Coyotes? Highly unlikely unless the buck was on his deathbed. This area is fraught with coyotes, but I've seen them in the presence of deer and the deer don't give them so much as a second glance.
Anyhow, whatever got it, what a shame.

35W

Sport45
December 4, 2011, 12:42 PM
It could well have been a bowhunter, not saying it wasn't. It's just that we don't know for sure.

By the same token, I suppose if archery season followed rifle season there would be bow hunters complaining about all the wounded animals they see. Since there are more rifle hunters with about the same range of experience between the two groups it stands to reason the rifle hunters loose as many animals. It's just there aren't a lot of people left scouring the woods after rifle season.

It's a shame either way that fine animals go to waste for whatever reason. If only they could all be cleanly killed and the meat put to good use.

rondog
December 4, 2011, 12:49 PM
My dad found two dead bucks once while quail hunting. They'd been fighting and their antlers were locked so tightly together you couldn't even wiggle them. I don't remember the # of points, but they were pretty big boys. I think one of my brothers still has those antlers, dad sawed them off the skulls.

35 Whelen
December 4, 2011, 01:05 PM
You know, it just occurred to me that most people probably don't know what "gathering cattle" means. When someone is gathering cattle, it means they're horseback likely because they're in an area that doesn't have many roads. That's why I think it's unlikely the buck was poached.

35W

Rembrandt
December 4, 2011, 01:19 PM
While in a sporting goods store the other day I met a fellow bow hunter who was telling me about his season so far......he's arrowed a 140, 150, and 160 class bucks, but has failed to recover any. Had all kinds of excuses why they didn't drop on the spot. Guys like this should be relegated to animals more befitting their skill level, like barnyard critters that give them more than one shot opportunities....perhaps goats, sheep or feeder pigs.

While shotgun deer hunting yesterday I found a dead 10 point that the coyotes had been feeding on.....along with an arrow in the carcass. Too bad American archery hunters are not required to pass a proficiency test like European hunters do.....

Ankeny
December 4, 2011, 02:07 PM
Too bad American archery hunters are not required to pass a proficiency test like European hunters do..... Same could be said about firearms. FWIW, I hunted with a bow for many years, but I gave it up because of the disproportionate loss of animals in comparison to firearms (myself and others).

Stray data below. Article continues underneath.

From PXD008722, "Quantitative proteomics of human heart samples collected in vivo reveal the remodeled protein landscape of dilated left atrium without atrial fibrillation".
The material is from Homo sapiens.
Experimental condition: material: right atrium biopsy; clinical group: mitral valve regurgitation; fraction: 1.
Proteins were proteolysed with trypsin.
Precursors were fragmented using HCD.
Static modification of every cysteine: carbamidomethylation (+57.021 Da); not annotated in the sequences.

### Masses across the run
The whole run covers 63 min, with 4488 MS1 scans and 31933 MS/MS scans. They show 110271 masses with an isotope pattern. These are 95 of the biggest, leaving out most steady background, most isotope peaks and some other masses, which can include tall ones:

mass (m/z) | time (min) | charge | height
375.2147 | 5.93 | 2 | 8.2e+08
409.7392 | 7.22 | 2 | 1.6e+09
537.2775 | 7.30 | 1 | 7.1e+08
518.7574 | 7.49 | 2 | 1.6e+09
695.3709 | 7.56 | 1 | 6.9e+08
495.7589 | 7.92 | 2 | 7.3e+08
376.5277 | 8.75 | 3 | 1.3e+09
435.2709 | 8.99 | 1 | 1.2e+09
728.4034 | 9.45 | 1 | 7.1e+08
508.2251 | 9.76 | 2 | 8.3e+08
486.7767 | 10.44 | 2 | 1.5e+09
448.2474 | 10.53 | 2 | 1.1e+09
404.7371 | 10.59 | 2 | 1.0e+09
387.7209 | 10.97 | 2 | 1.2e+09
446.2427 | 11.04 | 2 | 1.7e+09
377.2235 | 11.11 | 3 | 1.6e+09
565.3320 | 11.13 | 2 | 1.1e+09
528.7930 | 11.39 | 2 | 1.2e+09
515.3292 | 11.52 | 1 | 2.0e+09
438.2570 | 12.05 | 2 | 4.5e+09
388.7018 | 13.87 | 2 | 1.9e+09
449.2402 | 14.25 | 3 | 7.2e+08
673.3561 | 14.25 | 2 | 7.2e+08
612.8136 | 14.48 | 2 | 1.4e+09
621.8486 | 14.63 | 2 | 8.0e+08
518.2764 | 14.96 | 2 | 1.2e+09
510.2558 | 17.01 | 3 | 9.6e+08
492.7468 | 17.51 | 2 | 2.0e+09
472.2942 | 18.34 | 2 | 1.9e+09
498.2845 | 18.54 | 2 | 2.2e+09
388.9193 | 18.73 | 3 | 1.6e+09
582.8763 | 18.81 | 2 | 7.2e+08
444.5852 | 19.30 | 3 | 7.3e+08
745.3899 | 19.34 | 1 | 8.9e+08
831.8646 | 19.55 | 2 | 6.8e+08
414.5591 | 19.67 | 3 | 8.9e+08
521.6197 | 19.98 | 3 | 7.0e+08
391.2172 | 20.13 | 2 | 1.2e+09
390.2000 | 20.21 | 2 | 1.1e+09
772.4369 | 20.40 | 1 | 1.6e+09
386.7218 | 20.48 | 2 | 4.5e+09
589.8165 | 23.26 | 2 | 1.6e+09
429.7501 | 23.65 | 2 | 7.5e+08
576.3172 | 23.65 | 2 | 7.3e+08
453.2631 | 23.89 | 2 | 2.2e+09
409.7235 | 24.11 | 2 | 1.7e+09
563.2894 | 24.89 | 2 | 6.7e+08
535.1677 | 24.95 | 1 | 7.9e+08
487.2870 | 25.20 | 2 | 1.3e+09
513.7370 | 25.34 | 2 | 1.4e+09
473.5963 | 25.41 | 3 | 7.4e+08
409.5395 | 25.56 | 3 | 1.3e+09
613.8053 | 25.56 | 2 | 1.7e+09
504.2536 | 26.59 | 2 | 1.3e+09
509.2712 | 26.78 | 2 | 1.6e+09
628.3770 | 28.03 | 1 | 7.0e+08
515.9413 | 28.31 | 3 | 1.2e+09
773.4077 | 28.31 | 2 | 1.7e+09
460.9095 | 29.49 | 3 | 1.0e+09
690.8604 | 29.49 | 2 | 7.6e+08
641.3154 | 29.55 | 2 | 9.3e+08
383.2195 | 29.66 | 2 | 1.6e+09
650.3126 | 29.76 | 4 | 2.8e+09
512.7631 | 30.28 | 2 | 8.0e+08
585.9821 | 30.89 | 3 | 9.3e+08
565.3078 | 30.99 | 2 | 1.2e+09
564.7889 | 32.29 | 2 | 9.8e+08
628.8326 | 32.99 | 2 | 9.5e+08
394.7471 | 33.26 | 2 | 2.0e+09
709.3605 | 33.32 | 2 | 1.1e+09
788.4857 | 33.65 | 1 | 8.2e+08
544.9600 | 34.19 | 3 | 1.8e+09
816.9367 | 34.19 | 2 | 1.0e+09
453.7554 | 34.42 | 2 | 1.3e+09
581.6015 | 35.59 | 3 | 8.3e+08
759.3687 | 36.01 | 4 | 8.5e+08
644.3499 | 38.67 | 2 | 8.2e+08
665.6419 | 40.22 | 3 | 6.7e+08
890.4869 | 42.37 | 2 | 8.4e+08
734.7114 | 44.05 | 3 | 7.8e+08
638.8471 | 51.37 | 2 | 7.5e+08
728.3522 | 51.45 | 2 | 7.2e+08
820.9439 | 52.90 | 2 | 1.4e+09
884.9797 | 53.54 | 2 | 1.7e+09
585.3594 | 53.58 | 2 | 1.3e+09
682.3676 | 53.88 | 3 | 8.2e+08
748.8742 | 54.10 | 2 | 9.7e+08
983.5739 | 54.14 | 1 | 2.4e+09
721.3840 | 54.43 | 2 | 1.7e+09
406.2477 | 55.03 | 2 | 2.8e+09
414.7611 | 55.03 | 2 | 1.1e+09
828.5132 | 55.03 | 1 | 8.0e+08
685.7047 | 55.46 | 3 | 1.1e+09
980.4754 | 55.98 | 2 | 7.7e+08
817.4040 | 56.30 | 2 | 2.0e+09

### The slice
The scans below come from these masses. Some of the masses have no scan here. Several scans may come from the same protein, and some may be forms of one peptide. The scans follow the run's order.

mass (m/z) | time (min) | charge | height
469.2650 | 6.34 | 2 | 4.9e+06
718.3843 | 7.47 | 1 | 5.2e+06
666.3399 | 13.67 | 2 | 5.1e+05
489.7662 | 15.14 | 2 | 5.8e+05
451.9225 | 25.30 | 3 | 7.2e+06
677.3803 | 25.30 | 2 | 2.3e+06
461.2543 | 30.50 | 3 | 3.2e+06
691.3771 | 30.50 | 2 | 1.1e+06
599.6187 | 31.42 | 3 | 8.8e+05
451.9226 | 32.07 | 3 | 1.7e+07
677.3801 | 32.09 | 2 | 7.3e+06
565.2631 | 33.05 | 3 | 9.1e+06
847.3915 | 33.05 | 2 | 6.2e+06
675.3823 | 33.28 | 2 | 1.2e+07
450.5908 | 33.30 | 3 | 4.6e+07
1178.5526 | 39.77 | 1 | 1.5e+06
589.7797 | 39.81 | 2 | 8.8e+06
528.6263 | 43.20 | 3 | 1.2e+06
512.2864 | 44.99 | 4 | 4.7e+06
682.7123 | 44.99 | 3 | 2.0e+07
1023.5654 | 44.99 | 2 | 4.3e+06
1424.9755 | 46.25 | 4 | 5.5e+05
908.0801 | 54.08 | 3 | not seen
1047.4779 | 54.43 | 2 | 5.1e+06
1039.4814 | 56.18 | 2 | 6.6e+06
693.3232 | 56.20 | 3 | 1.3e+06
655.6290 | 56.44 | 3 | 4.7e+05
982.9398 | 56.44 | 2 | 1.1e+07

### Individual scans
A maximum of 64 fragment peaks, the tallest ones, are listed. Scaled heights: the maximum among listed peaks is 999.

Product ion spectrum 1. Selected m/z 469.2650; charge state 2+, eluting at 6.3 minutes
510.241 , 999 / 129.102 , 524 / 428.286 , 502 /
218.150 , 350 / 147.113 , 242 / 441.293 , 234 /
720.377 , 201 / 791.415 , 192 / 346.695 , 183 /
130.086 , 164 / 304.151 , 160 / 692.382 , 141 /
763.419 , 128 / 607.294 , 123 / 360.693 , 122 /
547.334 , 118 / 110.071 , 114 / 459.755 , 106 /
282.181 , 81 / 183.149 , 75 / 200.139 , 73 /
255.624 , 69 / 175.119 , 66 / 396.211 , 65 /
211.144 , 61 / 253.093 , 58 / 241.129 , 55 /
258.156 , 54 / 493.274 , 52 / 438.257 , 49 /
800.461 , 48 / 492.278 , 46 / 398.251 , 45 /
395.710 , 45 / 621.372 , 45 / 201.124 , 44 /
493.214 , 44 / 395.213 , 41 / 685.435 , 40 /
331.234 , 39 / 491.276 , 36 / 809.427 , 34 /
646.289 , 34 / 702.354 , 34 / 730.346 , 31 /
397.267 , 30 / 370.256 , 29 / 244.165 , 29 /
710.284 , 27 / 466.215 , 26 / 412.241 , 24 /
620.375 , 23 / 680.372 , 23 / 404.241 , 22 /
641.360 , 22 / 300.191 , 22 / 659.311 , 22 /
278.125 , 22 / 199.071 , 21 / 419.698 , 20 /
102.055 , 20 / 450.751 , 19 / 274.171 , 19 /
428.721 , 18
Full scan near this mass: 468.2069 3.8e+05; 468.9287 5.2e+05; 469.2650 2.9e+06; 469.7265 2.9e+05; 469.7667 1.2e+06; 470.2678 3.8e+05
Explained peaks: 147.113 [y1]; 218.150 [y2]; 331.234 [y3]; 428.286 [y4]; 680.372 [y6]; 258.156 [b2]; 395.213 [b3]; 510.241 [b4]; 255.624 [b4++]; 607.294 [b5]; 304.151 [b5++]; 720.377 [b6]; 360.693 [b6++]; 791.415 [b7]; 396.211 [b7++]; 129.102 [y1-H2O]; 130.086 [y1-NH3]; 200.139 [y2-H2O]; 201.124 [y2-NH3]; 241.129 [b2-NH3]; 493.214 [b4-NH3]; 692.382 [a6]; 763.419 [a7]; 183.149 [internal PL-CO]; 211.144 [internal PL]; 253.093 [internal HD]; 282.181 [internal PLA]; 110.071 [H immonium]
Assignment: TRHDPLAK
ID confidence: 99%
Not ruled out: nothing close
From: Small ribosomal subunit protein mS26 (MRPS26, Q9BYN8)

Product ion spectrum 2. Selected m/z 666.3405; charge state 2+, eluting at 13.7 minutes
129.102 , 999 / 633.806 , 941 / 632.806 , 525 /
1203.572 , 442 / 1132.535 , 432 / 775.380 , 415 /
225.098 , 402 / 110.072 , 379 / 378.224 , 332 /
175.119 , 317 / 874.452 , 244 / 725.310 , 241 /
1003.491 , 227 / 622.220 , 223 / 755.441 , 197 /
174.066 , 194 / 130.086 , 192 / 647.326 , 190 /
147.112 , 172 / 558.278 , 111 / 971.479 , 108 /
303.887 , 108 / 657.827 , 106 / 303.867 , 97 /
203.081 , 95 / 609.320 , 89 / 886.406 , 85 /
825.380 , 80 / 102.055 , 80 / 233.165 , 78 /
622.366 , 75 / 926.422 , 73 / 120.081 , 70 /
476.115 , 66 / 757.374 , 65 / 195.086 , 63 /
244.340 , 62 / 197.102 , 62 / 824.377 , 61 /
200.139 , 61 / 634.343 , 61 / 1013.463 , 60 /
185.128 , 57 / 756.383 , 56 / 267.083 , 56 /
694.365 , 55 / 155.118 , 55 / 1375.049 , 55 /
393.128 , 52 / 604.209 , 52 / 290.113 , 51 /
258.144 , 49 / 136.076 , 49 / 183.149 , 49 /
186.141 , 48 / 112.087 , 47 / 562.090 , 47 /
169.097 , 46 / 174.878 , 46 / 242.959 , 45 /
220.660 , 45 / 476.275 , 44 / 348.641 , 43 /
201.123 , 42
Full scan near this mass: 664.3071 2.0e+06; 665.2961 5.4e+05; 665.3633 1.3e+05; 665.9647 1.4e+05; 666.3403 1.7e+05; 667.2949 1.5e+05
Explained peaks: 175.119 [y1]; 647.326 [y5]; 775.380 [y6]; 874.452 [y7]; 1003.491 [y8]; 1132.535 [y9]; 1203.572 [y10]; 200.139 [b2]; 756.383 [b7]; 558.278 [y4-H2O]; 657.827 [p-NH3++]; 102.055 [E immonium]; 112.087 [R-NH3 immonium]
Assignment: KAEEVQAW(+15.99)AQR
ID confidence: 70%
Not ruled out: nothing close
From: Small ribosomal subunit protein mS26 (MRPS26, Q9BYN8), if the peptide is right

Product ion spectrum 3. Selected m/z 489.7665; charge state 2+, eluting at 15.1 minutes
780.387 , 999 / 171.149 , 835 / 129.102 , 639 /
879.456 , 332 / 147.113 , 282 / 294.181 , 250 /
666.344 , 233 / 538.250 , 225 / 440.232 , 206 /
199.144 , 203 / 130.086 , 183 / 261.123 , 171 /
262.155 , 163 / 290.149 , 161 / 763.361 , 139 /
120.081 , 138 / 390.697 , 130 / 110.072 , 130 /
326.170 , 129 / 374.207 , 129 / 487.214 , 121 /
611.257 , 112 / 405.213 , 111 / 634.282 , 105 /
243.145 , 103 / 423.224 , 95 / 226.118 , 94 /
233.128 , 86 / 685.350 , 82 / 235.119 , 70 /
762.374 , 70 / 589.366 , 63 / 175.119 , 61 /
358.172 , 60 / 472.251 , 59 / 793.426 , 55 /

35 Whelen
December 4, 2011, 03:59 PM
The main difference in a bad shot with a firearm and a bad shot with an arrow is that with a firearm there's much larger margin for error. For example if a broadside shot on a deer with a reasonable rifle goes a little high, above the lungs yet below the spine, the deer is likely going to go down on the spot, at least in my experience. I really appreciate the candor of people like Ankeny.

35W

sixgunner455
December 4, 2011, 05:25 PM
Game camera shows coyotes killing buck. (http://www.deeranddeerhunting.com/jiofds-2fnd983-fnkl2i2-2789ndf98?et_mid=526382&rid=3433709)

I agree that it's probably unlikely, and not common, but I've seen coyotes chasing a doe, and the game camera slide show above is graphic evidence that they will kill whatever they can get away with.

I love archery, I love making arrows and relaxing with my kids in the yard quietly shooting targets, but I don't hunt that way. I've seen too many things that make it something that I don't think I'd care to do. I know that archery can be very effective, and is probably the only safe way to harvest urban deer, but ... unless I were in one of those urban areas with plague-like infestation of deer, I don't think I'd do archery on deer.

Hard to say what killed that buck, without being able to examine the kill site.

bejay
December 4, 2011, 06:41 PM
im sure there is probably alot more deer that has been lost when shot with a firearm than a bow it can happen with either one.

dogrunner
December 4, 2011, 11:38 PM
In terms of recovery I'd bet the rate in a State such as mine with extremely heavy vegetation is less than 20%. Even using tracking dogs can be a losing issue if the area has a lot of game. Had a friend wound and lose two deer in one morning hunt prior to getting me to bring a really good bluetic tracker..........total waste of time, deer will hit water or really heavy palmetto clumps that're occupied mostly by buzz tails.

I truly believe that folks would be really shocked if any real figures as to recovery could be made, but thats an impossibility.

Ranger30-06
December 4, 2011, 11:51 PM
Too bad American archery hunters are not required to pass a proficiency test like European hunters do.....


Here in Jersey, your required to shoot 3 or 5 arrows at a target 25 yards away and at least more than half into the kill zone of a deer target to get an archery hunting license. I must say, the only dead deer I see are ones hit by cars on the side of the road. This was a year ago when I breezed through the booklet just to see what you had to do... It really gets to me when people are okay with being completely irresponsible about this stuff.

ZeroJunk
December 5, 2011, 12:27 AM